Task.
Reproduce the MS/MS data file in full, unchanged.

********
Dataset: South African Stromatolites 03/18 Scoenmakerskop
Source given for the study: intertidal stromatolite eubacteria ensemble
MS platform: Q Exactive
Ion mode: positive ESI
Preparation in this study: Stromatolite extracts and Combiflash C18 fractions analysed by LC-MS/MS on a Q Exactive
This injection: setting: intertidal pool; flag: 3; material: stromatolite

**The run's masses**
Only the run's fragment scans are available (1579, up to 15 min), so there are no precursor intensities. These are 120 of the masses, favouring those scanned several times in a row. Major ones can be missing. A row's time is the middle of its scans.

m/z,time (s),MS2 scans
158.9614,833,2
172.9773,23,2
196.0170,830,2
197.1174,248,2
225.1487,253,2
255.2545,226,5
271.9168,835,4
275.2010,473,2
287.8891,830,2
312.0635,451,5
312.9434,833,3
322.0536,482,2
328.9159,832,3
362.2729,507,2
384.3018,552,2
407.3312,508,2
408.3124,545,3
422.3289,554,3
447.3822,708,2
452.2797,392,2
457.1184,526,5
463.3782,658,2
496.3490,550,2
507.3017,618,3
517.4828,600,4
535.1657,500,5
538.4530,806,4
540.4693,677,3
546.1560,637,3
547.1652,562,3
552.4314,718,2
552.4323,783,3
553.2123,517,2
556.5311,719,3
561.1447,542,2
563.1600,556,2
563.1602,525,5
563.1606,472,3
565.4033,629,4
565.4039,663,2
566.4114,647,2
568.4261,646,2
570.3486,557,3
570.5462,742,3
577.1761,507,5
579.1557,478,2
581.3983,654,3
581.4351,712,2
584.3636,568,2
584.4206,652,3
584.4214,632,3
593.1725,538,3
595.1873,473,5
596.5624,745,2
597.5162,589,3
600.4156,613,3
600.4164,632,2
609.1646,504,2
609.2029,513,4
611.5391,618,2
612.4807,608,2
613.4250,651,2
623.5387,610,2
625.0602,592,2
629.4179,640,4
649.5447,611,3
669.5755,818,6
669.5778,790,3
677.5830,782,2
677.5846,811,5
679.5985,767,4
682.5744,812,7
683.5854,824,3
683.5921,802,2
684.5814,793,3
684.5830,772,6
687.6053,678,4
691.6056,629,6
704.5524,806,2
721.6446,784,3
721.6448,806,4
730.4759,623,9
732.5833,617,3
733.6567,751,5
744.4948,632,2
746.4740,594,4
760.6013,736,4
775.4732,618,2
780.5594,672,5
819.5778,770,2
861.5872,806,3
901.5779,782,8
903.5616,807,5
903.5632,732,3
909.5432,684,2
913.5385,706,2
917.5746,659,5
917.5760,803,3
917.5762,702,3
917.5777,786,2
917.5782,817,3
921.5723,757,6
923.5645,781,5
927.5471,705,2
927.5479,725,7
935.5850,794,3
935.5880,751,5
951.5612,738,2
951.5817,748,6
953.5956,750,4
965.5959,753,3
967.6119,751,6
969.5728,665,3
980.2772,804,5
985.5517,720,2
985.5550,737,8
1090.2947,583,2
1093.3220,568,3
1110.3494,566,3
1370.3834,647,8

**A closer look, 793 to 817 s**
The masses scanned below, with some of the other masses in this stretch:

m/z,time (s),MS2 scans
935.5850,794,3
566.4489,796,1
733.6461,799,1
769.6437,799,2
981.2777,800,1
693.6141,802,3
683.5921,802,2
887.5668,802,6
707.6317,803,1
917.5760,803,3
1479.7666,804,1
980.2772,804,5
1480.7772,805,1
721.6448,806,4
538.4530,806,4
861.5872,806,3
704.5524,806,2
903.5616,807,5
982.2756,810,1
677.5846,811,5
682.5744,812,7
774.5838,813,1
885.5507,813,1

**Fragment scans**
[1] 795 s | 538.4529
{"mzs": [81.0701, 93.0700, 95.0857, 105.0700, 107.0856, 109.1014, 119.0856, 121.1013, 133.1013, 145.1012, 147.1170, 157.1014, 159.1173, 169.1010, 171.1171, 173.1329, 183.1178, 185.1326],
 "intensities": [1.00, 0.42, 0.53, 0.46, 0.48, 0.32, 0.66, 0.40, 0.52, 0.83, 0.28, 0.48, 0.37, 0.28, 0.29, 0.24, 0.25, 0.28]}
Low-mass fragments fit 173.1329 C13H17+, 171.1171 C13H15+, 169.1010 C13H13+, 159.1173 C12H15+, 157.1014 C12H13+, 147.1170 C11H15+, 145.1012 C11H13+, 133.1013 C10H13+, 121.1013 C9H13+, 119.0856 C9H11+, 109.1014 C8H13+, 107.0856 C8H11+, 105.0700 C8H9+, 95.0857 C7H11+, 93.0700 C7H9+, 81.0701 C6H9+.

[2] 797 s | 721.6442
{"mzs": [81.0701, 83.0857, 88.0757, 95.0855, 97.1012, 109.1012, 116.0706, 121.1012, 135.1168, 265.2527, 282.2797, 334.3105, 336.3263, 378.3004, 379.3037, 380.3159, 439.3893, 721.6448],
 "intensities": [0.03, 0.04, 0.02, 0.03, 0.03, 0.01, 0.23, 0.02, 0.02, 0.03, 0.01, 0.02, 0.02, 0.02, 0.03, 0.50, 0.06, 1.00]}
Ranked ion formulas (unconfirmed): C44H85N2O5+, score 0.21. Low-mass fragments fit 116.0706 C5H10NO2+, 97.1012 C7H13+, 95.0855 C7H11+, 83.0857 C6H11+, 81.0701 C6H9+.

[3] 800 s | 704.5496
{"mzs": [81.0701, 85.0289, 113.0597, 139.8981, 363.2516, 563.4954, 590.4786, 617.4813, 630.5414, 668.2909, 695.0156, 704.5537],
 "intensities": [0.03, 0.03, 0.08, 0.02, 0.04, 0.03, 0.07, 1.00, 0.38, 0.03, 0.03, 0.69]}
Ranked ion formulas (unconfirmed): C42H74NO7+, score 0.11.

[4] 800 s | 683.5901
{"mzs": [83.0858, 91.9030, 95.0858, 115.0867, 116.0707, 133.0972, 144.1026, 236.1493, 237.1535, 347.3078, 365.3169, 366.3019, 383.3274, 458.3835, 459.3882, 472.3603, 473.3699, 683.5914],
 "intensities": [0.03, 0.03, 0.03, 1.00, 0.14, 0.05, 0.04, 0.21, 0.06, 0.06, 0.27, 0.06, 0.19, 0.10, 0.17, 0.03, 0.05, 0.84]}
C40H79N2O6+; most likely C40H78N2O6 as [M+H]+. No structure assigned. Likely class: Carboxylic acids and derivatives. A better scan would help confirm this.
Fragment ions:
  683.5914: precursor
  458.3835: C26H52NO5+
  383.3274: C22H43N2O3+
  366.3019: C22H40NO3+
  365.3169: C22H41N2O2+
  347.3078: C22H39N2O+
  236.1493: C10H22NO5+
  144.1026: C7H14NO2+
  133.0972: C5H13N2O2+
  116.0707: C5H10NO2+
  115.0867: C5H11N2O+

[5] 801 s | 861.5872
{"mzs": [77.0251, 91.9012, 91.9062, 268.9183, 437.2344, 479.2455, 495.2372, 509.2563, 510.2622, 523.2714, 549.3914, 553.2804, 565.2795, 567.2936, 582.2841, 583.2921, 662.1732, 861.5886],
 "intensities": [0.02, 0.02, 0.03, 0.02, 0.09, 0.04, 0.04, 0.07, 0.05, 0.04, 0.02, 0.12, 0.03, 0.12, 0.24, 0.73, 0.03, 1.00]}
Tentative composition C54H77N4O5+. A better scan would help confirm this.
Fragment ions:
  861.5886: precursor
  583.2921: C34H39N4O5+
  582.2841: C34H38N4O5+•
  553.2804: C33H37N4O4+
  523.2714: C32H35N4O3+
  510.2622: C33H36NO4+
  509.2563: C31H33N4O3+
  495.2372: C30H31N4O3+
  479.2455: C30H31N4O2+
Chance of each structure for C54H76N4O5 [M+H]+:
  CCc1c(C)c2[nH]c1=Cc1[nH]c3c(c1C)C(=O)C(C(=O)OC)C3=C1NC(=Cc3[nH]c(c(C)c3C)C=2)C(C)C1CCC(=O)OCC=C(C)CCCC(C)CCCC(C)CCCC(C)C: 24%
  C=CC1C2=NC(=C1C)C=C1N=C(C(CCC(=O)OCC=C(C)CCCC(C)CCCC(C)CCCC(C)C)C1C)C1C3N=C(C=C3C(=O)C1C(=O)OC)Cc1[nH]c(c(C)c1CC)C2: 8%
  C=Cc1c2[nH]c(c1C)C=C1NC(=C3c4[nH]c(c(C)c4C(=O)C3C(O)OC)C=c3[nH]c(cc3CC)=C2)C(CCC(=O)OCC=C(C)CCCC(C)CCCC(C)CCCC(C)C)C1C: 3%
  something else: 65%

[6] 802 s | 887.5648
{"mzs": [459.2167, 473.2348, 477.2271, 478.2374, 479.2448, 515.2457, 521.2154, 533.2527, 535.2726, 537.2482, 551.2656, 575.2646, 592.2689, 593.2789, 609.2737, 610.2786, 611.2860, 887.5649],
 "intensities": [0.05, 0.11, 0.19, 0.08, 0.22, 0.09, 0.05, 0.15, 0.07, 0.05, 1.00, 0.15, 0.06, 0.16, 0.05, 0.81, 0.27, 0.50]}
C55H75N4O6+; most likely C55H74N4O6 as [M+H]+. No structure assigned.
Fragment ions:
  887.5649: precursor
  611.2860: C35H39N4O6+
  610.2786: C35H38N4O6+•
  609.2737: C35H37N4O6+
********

Dataset: South African Stromatolites 03/18 Scoenmakerskop
Source given for the study: intertidal stromatolite eubacteria ensemble
MS platform: Q Exactive
Ion mode: positive ESI
Preparation in this study: Stromatolite extracts and Combiflash C18 fractions analysed by LC-MS/MS on a Q Exactive
This injection: setting: intertidal pool; flag: 3; material: stromatolite

**The run's masses**
Only the run's fragment scans are available (1579, up to 15 min), so there are no precursor intensities. These are 120 of the masses, favouring those scanned several times in a row. Major ones can be missing. A row's time is the middle of its scans.

m/z,time (s),MS2 scans
158.9614,833,2
172.9773,23,2
196.0170,830,2
197.1174,248,2
225.1487,253,2
255.2545,226,5
271.9168,835,4
275.2010,473,2
287.8891,830,2
312.0635,451,5
312.9434,833,3
322.0536,482,2
328.9159,832,3
362.2729,507,2
384.3018,552,2
407.3312,508,2
408.3124,545,3
422.3289,554,3
447.3822,708,2
452.2797,392,2
457.1184,526,5
463.3782,658,2
496.3490,550,2
507.3017,618,3
517.4828,600,4
535.1657,500,5
538.4530,806,4
540.4693,677,3
546.1560,637,3
547.1652,562,3
552.4314,718,2
552.4323,783,3
553.2123,517,2
556.5311,719,3
561.1447,542,2
563.1600,556,2
563.1602,525,5
563.1606,472,3
565.4033,629,4
565.4039,663,2
566.4114,647,2
568.4261,646,2
570.3486,557,3
570.5462,742,3
577.1761,507,5
579.1557,478,2
581.3983,654,3
581.4351,712,2
584.3636,568,2
584.4206,652,3
584.4214,632,3
593.1725,538,3
595.1873,473,5
596.5624,745,2
597.5162,589,3
600.4156,613,3
600.4164,632,2
609.1646,504,2
609.2029,513,4
611.5391,618,2
612.4807,608,2
613.4250,651,2
623.5387,610,2
625.0602,592,2
629.4179,640,4
649.5447,611,3
669.5755,818,6
669.5778,790,3
677.5830,782,2
677.5846,811,5
679.5985,767,4
682.5744,812,7
683.5854,824,3
683.5921,802,2
684.5814,793,3
684.5830,772,6
687.6053,678,4
691.6056,629,6
704.5524,806,2
721.6446,784,3
721.6448,806,4
730.4759,623,9
732.5833,617,3
733.6567,751,5
744.4948,632,2
746.4740,594,4
760.6013,736,4
775.4732,618,2
780.5594,672,5
819.5778,770,2
861.5872,806,3
901.5779,782,8
903.5616,807,5
903.5632,732,3
909.5432,684,2
913.5385,706,2
917.5746,659,5
917.5760,803,3
917.5762,702,3
917.5777,786,2
917.5782,817,3
921.5723,757,6
923.5645,781,5
927.5471,705,2
927.5479,725,7
935.5850,794,3
935.5880,751,5
951.5612,738,2
951.5817,748,6
953.5956,750,4
965.5959,753,3
967.6119,751,6
969.5728,665,3
980.2772,804,5
985.5517,720,2
985.5550,737,8
1090.2947,583,2
1093.3220,568,3
1110.3494,566,3
1370.3834,647,8

**A closer look, 793 to 817 s**
The masses scanned below, with some of the other masses in this stretch:

m/z,time (s),MS2 scans
935.5850,794,3
566.4489,796,1
733.6461,799,1
769.6437,799,2
981.2777,800,1
693.6141,802,3
683.5921,802,2
887.5668,802,6
707.6317,803,1
917.5760,803,3
1479.7666,804,1
980.2772,804,5
1480.7772,805,1
721.6448,806,4
538.4530,806,4
861.5872,806,3
704.5524,806,2
903.5616,807,5
982.2756,810,1
677.5846,811,5
682.5744,812,7
774.5838,813,1
885.5507,813,1

**Fragment scans**
[1] 795 s | 538.4529
{"mzs": [81.0701, 93.0700, 95.0857, 105.0700, 107.0856, 109.1014, 119.0856, 121.1013, 133.1013, 145.1012, 147.1170, 157.1014, 159.1173, 169.1010, 171.1171, 173.1329, 183.1178, 185.1326],
 "intensities": [1.00, 0.42, 0.53, 0.46, 0.48, 0.32, 0.66, 0.40, 0.52, 0.83, 0.28, 0.48, 0.37, 0.28, 0.29, 0.24, 0.25, 0.28]}
Low-mass fragments fit 173.1329 C13H17+, 171.1171 C13H15+, 169.1010 C13H13+, 159.1173 C12H15+, 157.1014 C12H13+, 147.1170 C11H15+, 145.1012 C11H13+, 133.1013 C10H13+, 121.1013 C9H13+, 119.0856 C9H11+, 109.1014 C8H13+, 107.0856 C8H11+, 105.0700 C8H9+, 95.0857 C7H11+, 93.0700 C7H9+, 81.0701 C6H9+.

[2] 797 s | 721.6442
{"mzs": [81.0701, 83.0857, 88.0757, 95.0855, 97.1012, 109.1012, 116.0706, 121.1012, 135.1168, 265.2527, 282.2797, 334.3105, 336.3263, 378.3004, 379.3037, 380.3159, 439.3893, 721.6448],
 "intensities": [0.03, 0.04, 0.02, 0.03, 0.03, 0.01, 0.23, 0.02, 0.02, 0.03, 0.01, 0.02, 0.02, 0.02, 0.03, 0.50, 0.06, 1.00]}
Ranked ion formulas (unconfirmed): C44H85N2O5+, score 0.21. Low-mass fragments fit 116.0706 C5H10NO2+, 97.1012 C7H13+, 95.0855 C7H11+, 83.0857 C6H11+, 81.0701 C6H9+.

[3] 800 s | 704.5496
{"mzs": [81.0701, 85.0289, 113.0597, 139.8981, 363.2516, 563.4954, 590.4786, 617.4813, 630.5414, 668.2909, 695.0156, 704.5537],
 "intensities": [0.03, 0.03, 0.08, 0.02, 0.04, 0.03, 0.07, 1.00, 0.38, 0.03, 0.03, 0.69]}
Ranked ion formulas (unconfirmed): C42H74NO7+, score 0.11.

[4] 800 s | 683.5901
{"mzs": [83.0858, 91.9030, 95.0858, 115.0867, 116.0707, 133.0972, 144.1026, 236.1493, 237.1535, 347.3078, 365.3169, 366.3019, 383.3274, 458.3835, 459.3882, 472.3603, 473.3699, 683.5914],
 "intensities": [0.03, 0.03, 0.03, 1.00, 0.14, 0.05, 0.04, 0.21, 0.06, 0.06, 0.27, 0.06, 0.19, 0.10, 0.17, 0.03, 0.05, 0.84]}
C40H79N2O6+; most likely C40H78N2O6 as [M+H]+. No structure assigned. Likely class: Carboxylic acids and derivatives. A better scan would help confirm this.
Fragment ions:
  683.5914: precursor
  458.3835: C26H52NO5+
  383.3274: C22H43N2O3+
  366.3019: C22H40NO3+
  365.3169: C22H41N2O2+
  347.3078: C22H39N2O+
  236.1493: C10H22NO5+
  144.1026: C7H14NO2+
  133.0972: C5H13N2O2+
  116.0707: C5H10NO2+
  115.0867: C5H11N2O+

[5] 801 s | 861.5872
{"mzs": [77.0251, 91.9012, 91.9062, 268.9183, 437.2344, 479.2455, 495.2372, 509.2563, 510.2622, 523.2714, 549.3914, 553.2804, 565.2795, 567.2936, 582.2841, 583.2921, 662.1732, 861.5886],
 "intensities": [0.02, 0.02, 0.03, 0.02, 0.09, 0.04, 0.04, 0.07, 0.05, 0.04, 0.02, 0.12, 0.03, 0.12, 0.24, 0.73, 0.03, 1.00]}
Tentative composition C54H77N4O5+. A better scan would help confirm this.
Fragment ions:
  861.5886: precursor
  583.2921: C34H39N4O5+
  582.2841: C34H38N4O5+•
  553.2804: C33H37N4O4+
  523.2714: C32H35N4O3+
  510.2622: C33H36NO4+
  509.2563: C31H33N4O3+
  495.2372: C30H31N4O3+
  479.2455: C30H31N4O2+
Chance of each structure for C54H76N4O5 [M+H]+:
  CCc1c(C)c2[nH]c1=Cc1[nH]c3c(c1C)C(=O)C(C(=O)OC)C3=C1NC(=Cc3[nH]c(c(C)c3C)C=2)C(C)C1CCC(=O)OCC=C(C)CCCC(C)CCCC(C)CCCC(C)C: 24%
  C=CC1C2=NC(=C1C)C=C1N=C(C(CCC(=O)OCC=C(C)CCCC(C)CCCC(C)CCCC(C)C)C1C)C1C3N=C(C=C3C(=O)C1C(=O)OC)Cc1[nH]c(c(C)c1CC)C2: 8%
  C=Cc1c2[nH]c(c1C)C=C1NC(=C3c4[nH]c(c(C)c4C(=O)C3C(O)OC)C=c3[nH]c(cc3CC)=C2)C(CCC(=O)OCC=C(C)CCCC(C)CCCC(C)CCCC(C)C)C1C: 3%
  something else: 65%

[6] 802 s | 887.5648
{"mzs": [459.2167, 473.2348, 477.2271, 478.2374, 479.2448, 515.2457, 521.2154, 533.2527, 535.2726, 537.2482, 551.2656, 575.2646, 592.2689, 593.2789, 609.2737, 610.2786, 611.2860, 887.5649],
 "intensities": [0.05, 0.11, 0.19, 0.08, 0.22, 0.09, 0.05, 0.15, 0.07, 0.05, 1.00, 0.15, 0.06, 0.16, 0.05, 0.81, 0.27, 0.50]}
C55H75N4O6+; most likely C55H74N4O6 as [M+H]+. No structure assigned.
Fragment ions:
  887.5649: precursor
  611.2860: C35H39N4O6+
  610.2786: C35H38N4O6+•
  609.2737: C35H37N4O6+